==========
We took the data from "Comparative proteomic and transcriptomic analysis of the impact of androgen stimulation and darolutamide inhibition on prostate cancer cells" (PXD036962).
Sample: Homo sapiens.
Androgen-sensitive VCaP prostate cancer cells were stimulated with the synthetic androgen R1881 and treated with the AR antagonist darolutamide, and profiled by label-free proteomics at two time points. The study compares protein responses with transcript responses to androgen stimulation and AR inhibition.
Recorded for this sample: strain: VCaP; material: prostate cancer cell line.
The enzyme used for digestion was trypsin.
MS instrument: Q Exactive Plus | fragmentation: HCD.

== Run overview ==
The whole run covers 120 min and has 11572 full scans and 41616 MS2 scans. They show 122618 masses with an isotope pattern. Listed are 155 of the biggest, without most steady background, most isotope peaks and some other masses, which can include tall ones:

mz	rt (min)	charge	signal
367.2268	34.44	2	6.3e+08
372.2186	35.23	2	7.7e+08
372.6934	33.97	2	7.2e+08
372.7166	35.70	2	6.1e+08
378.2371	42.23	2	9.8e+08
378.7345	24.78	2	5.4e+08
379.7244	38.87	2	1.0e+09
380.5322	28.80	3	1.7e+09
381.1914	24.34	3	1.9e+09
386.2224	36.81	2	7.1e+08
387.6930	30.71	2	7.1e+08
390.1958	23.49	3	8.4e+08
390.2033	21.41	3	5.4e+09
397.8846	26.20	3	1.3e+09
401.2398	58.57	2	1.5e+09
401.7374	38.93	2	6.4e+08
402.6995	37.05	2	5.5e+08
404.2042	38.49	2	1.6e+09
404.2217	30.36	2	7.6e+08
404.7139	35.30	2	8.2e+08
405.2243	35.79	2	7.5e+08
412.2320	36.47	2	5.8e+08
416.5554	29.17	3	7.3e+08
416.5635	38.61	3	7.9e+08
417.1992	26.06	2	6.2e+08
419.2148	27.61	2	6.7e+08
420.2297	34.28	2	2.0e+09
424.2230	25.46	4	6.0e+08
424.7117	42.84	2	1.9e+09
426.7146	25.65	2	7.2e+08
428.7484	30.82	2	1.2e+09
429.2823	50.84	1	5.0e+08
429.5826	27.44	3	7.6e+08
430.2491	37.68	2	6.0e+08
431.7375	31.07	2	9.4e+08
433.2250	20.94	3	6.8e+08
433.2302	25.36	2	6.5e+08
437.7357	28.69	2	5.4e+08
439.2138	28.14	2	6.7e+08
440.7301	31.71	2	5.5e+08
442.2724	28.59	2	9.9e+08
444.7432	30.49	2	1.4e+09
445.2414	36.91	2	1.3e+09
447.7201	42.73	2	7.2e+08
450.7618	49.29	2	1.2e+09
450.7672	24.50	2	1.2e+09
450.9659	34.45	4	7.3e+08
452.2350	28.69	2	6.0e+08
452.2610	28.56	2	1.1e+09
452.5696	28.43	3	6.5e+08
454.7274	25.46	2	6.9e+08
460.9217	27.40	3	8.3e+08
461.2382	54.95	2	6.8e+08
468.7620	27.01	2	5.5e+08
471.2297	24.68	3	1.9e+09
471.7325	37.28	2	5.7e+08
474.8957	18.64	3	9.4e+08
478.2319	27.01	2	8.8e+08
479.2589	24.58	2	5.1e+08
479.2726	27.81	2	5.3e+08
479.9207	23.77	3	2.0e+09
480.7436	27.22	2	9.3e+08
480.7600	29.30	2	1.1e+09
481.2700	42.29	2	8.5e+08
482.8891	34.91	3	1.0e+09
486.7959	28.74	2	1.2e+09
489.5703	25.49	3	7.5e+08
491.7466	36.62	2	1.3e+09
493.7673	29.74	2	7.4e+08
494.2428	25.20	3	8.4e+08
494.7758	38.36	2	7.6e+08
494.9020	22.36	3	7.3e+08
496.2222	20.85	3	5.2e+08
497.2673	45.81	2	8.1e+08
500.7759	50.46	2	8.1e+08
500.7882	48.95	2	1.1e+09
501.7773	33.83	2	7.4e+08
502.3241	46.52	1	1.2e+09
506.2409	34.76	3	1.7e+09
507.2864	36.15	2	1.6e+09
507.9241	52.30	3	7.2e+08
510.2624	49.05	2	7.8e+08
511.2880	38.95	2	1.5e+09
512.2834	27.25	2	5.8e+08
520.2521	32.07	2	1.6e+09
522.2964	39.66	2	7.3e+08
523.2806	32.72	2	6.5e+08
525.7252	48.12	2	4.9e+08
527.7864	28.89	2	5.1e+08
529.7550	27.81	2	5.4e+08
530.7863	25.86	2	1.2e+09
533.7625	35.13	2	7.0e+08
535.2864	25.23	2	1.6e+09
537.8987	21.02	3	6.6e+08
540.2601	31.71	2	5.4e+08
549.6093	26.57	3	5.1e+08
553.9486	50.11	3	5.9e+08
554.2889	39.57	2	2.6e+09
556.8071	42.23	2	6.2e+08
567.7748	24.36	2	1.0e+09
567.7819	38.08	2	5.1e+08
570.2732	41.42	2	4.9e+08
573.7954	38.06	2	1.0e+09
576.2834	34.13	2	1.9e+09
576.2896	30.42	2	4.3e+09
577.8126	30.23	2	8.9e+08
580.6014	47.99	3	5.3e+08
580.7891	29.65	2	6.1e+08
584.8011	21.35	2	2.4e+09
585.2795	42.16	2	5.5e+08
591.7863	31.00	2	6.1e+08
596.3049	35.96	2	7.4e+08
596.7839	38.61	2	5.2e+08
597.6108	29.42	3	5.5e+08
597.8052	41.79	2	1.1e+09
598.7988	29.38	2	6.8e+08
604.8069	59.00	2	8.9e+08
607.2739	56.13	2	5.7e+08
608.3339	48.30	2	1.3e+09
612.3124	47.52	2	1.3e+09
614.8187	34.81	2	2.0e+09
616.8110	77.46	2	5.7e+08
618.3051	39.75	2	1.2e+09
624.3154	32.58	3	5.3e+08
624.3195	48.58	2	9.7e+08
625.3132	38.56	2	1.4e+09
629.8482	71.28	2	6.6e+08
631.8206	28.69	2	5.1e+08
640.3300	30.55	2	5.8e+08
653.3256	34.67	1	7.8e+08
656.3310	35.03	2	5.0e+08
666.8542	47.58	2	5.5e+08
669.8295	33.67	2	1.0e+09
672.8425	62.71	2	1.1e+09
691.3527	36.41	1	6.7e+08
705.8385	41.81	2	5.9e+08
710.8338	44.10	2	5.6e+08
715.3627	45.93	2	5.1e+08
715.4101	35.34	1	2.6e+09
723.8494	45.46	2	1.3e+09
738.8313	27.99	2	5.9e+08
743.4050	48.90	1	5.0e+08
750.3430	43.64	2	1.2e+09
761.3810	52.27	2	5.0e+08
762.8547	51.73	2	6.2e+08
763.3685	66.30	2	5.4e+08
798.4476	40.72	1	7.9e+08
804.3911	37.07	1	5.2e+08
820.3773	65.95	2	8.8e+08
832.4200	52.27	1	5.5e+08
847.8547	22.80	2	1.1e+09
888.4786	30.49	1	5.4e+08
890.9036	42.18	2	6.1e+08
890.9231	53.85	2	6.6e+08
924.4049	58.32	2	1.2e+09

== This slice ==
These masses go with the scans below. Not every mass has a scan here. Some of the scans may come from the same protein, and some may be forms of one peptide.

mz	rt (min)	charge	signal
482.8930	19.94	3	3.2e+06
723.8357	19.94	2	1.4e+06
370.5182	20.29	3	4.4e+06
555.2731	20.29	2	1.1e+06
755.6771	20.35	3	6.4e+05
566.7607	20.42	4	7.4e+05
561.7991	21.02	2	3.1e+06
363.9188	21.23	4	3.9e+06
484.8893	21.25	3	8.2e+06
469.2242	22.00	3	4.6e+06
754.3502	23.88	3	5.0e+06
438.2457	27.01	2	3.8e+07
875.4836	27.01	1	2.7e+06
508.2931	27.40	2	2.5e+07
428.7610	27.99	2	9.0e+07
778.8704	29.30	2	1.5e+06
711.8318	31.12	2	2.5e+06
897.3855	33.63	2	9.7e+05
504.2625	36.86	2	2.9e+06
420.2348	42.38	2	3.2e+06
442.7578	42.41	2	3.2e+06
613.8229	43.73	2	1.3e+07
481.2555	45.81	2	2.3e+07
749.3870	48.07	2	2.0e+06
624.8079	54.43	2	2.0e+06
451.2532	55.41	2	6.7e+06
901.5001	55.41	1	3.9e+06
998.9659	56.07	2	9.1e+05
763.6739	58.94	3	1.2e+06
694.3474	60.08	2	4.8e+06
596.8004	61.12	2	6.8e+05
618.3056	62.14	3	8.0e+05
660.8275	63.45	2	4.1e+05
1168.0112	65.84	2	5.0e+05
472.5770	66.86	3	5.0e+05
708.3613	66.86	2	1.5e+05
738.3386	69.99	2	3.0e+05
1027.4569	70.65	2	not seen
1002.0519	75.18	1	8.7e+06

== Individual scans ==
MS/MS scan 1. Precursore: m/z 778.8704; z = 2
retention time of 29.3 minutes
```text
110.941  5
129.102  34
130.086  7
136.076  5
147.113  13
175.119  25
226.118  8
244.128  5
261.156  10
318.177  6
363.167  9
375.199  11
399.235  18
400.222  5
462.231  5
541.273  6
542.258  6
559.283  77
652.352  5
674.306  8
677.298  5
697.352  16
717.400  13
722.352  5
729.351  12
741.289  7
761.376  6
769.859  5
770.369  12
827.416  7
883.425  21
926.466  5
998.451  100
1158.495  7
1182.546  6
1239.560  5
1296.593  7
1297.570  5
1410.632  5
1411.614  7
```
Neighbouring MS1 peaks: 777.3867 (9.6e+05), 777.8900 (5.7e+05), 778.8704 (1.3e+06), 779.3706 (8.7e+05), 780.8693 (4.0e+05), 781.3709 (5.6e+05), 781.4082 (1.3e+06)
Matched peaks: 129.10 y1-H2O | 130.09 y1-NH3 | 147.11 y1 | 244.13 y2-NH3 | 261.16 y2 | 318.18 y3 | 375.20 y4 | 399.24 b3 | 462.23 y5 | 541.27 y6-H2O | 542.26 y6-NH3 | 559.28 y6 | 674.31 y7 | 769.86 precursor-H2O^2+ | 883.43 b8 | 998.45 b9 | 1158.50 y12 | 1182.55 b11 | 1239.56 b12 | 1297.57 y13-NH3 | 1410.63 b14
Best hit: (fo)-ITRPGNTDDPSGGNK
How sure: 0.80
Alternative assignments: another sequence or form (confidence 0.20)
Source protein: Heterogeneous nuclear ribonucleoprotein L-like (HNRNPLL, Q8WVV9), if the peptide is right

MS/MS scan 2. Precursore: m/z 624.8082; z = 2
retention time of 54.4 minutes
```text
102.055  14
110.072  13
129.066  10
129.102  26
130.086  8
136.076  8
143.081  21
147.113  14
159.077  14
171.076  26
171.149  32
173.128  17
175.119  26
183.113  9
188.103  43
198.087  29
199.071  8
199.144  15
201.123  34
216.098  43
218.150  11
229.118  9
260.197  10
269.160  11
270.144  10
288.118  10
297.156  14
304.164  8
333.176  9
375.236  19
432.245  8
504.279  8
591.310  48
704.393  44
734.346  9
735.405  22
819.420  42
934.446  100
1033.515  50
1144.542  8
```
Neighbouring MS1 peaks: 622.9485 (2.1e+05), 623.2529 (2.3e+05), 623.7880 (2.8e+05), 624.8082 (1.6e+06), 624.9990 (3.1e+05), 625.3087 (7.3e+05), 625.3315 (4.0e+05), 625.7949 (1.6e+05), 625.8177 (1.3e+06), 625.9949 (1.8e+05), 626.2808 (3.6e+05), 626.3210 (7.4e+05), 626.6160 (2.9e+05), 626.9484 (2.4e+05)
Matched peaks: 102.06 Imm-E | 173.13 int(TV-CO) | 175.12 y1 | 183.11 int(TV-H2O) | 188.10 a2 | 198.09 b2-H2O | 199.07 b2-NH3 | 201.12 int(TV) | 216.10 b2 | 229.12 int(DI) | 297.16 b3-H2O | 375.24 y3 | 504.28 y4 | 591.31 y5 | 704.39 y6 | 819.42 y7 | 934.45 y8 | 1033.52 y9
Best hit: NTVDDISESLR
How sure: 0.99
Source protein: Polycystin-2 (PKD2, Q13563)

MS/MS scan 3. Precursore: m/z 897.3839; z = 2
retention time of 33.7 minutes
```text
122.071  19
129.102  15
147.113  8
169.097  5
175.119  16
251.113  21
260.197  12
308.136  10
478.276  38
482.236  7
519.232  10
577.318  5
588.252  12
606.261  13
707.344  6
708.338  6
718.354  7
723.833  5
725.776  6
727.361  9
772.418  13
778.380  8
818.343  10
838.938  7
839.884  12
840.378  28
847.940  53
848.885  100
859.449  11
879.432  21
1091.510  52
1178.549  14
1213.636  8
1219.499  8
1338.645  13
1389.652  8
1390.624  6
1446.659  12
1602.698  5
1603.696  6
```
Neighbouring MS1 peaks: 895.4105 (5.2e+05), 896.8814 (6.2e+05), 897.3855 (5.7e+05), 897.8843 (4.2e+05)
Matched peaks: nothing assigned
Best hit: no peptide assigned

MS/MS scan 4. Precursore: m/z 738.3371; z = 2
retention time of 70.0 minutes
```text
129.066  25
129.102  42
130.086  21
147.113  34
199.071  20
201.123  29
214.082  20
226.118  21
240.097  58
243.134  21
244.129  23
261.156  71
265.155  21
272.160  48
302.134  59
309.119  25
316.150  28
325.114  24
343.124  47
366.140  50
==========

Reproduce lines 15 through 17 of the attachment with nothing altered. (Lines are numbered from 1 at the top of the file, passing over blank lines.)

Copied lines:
378.7345	24.78	2	5.4e+08
379.7244	38.87	2	1.0e+09
380.5322	28.80	3	1.7e+09